Detecting and Locating Faults in Hardware Designs

Markus Stumptner and Franz Wotawa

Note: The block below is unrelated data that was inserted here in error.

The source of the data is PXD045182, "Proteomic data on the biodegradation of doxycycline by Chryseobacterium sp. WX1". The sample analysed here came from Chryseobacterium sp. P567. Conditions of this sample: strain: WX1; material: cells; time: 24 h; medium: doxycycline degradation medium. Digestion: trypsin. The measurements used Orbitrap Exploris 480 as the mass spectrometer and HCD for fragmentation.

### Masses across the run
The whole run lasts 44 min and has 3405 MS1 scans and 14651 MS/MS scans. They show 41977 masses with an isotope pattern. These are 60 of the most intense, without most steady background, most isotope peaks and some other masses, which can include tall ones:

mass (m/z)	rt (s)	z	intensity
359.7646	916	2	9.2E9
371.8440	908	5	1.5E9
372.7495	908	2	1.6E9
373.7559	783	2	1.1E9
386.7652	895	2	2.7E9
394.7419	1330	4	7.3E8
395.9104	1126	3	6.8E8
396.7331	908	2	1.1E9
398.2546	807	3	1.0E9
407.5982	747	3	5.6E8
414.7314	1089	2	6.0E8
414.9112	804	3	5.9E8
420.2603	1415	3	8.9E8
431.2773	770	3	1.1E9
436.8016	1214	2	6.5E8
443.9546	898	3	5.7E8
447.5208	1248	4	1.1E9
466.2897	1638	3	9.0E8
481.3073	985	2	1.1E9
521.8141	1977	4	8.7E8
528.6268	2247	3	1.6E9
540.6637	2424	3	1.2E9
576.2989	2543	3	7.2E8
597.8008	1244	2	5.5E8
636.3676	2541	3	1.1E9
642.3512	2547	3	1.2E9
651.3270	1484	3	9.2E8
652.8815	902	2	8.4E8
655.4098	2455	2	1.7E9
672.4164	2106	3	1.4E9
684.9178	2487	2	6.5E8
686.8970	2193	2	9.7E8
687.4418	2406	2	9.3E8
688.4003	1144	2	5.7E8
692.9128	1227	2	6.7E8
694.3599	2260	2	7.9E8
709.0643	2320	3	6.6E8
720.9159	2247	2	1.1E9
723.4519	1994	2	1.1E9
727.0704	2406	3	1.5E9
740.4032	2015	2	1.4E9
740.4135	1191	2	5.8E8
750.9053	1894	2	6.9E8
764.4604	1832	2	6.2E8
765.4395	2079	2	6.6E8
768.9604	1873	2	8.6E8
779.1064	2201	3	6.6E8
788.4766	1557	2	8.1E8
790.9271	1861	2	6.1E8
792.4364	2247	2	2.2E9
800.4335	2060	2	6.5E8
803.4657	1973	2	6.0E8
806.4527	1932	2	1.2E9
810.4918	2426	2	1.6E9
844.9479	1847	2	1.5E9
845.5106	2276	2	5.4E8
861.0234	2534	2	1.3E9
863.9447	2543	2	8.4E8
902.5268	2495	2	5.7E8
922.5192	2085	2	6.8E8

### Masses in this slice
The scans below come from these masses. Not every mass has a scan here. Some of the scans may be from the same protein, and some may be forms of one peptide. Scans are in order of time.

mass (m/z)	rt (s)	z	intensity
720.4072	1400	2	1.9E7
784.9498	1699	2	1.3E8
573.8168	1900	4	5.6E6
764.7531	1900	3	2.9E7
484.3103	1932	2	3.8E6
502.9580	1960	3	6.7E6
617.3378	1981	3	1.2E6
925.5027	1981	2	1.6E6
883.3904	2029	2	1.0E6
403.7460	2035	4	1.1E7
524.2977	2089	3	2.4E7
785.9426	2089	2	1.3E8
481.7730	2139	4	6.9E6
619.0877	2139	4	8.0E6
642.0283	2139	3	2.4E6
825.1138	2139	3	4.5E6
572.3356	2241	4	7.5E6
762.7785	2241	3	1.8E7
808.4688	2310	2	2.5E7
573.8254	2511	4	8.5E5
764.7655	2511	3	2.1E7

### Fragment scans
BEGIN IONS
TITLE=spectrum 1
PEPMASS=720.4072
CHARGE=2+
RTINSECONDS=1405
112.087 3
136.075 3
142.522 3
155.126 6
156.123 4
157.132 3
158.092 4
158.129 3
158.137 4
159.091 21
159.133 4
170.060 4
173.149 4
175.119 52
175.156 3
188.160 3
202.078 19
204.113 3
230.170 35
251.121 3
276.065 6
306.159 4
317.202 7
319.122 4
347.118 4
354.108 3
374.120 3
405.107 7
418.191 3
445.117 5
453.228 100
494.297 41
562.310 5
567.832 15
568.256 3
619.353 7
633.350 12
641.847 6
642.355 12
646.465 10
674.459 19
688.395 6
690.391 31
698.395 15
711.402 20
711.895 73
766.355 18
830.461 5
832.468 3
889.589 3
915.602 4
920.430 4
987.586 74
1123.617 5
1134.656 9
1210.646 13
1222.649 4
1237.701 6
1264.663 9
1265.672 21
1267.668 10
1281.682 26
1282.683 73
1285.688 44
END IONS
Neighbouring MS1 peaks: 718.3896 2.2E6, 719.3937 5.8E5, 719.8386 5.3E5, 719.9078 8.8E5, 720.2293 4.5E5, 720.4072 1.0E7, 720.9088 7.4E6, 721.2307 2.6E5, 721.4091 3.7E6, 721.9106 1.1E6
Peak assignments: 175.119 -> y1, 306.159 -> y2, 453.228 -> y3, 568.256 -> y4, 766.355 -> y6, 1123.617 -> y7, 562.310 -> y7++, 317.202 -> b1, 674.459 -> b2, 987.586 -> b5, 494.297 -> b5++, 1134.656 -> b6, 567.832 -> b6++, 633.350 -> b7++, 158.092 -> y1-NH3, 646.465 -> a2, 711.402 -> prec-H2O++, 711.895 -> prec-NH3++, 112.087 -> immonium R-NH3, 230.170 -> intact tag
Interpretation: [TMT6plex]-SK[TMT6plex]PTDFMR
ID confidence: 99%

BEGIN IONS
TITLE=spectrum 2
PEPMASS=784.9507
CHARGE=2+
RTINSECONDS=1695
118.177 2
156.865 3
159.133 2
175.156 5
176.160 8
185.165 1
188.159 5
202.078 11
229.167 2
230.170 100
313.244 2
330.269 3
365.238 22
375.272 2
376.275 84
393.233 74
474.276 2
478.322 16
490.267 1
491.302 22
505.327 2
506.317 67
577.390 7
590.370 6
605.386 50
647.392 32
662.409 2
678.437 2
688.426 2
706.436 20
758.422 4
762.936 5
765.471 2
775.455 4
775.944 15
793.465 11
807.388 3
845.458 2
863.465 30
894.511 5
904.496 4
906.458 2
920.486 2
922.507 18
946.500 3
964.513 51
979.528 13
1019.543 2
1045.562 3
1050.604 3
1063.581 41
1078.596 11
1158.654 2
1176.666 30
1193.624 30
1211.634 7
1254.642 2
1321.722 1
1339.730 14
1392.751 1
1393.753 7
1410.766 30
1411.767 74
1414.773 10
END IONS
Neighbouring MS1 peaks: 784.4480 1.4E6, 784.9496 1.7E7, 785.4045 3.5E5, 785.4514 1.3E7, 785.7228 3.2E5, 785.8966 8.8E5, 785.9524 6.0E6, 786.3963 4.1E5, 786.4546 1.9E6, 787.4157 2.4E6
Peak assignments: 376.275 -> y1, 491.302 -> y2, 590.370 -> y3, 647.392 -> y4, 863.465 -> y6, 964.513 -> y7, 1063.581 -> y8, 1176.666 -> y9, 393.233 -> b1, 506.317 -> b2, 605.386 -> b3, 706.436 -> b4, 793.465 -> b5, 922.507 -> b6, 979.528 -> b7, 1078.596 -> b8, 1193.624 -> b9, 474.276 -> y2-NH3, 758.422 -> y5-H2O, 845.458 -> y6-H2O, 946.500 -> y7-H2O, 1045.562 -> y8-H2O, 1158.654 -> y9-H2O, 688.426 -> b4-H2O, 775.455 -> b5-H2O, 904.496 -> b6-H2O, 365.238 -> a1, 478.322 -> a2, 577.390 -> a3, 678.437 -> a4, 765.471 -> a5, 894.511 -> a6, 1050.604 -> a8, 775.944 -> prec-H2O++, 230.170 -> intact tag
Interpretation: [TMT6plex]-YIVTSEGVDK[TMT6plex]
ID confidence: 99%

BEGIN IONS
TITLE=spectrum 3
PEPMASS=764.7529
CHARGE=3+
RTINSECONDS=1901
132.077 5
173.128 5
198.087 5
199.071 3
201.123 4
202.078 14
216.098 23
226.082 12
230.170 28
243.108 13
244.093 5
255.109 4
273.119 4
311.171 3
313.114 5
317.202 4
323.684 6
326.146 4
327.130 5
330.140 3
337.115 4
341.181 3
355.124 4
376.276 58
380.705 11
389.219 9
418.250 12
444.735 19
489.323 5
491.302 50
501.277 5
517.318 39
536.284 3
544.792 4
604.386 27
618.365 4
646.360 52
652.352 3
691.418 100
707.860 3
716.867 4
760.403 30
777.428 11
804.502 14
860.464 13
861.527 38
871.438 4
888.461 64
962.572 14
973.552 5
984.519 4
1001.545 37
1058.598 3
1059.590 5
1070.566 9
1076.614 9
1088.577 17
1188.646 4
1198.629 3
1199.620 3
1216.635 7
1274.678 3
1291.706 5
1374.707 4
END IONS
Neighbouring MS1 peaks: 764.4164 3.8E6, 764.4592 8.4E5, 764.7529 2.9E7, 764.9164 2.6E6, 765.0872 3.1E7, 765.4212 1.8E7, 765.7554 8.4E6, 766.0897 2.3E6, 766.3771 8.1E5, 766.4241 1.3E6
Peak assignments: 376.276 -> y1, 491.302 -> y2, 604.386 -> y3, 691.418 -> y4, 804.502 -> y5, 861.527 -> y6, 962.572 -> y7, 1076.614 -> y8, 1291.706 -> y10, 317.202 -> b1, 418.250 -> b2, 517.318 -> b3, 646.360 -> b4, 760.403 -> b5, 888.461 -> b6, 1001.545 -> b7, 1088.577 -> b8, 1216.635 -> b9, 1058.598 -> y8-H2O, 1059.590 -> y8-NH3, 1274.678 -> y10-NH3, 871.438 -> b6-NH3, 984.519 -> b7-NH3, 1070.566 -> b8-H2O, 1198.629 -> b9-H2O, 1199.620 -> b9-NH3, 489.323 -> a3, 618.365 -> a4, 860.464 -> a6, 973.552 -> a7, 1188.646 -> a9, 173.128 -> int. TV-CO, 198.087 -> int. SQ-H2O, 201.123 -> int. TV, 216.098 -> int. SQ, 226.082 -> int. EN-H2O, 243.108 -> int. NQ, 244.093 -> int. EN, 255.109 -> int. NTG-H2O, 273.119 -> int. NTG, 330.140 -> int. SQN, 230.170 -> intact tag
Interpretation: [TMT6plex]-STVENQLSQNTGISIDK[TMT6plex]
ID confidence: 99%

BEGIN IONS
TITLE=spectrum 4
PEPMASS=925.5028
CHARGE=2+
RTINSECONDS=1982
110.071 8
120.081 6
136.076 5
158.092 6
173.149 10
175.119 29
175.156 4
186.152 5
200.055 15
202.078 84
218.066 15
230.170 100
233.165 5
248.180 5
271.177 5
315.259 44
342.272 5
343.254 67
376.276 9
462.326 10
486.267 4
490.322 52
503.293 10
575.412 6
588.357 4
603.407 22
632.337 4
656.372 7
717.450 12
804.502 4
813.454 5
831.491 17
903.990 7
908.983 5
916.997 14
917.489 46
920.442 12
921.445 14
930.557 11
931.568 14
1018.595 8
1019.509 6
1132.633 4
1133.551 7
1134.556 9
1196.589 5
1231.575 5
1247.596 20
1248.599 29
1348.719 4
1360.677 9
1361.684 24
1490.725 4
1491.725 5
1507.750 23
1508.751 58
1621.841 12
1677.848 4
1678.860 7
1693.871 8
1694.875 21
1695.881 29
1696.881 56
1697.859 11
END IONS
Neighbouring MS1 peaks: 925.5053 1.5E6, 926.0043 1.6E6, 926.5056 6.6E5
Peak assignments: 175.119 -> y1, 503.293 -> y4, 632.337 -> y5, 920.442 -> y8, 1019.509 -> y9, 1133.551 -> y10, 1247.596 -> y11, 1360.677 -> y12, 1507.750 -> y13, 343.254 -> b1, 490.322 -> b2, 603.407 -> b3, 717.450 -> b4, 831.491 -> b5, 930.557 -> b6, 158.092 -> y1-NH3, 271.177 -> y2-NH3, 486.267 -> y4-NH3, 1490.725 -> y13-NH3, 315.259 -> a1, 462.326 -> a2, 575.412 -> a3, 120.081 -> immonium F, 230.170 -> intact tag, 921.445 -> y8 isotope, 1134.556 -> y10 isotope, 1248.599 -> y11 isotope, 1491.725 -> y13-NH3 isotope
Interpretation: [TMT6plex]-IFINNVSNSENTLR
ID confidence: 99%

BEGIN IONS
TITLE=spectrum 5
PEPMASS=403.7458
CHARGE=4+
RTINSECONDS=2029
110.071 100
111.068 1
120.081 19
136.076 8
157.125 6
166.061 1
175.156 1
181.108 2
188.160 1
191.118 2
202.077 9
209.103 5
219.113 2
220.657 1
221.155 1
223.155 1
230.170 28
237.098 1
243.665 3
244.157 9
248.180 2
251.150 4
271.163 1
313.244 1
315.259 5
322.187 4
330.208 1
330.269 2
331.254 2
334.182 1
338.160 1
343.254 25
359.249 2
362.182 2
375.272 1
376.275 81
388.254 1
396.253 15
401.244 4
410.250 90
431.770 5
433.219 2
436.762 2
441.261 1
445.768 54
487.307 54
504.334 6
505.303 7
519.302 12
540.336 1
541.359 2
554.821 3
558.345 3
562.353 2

The state of the art in integrated circuit design is the use of special hardware description languages such as VHDL. Designs are programmed in VHDL and refined up to the point where the physical realization of the new circuit or board can be created automatically. Before that stage is reached, the designs are tested by simulating them and comparing their output to that prescribed by the specification. The task of circuit design therefore becomes primarily one of software development. A significant part of the design effort is taken up by detection of unacceptable deviations from this specification and the correction of such faults. This paper deals with the development of VHDLDIAG, a knowledge-based design aid for VHDL programs, with the goal of reducing time spent in fault detection and localization in very large designs (hundreds of thousands of lines of code). Size and variability of these programs makes it infeasible in practice to use techniques based on a detailed representation of program semantics. Instead, the functional topology of the program is derived from the source code. Model-based Diagnosis is then applied to find or at least focus in on the component(s) in the program that caused the behavioral divergence. The support given to the developer is sufficiently detailed to yield substantial reductions in the debugging costs when compared to the current manpower-intensive approach. A prototype is currently being tested as an integral part of the standard computer-aided VHDL development environment. Discrimination between diagnoses can be improved by use of multiple test cases (as well as interactive input by the developer).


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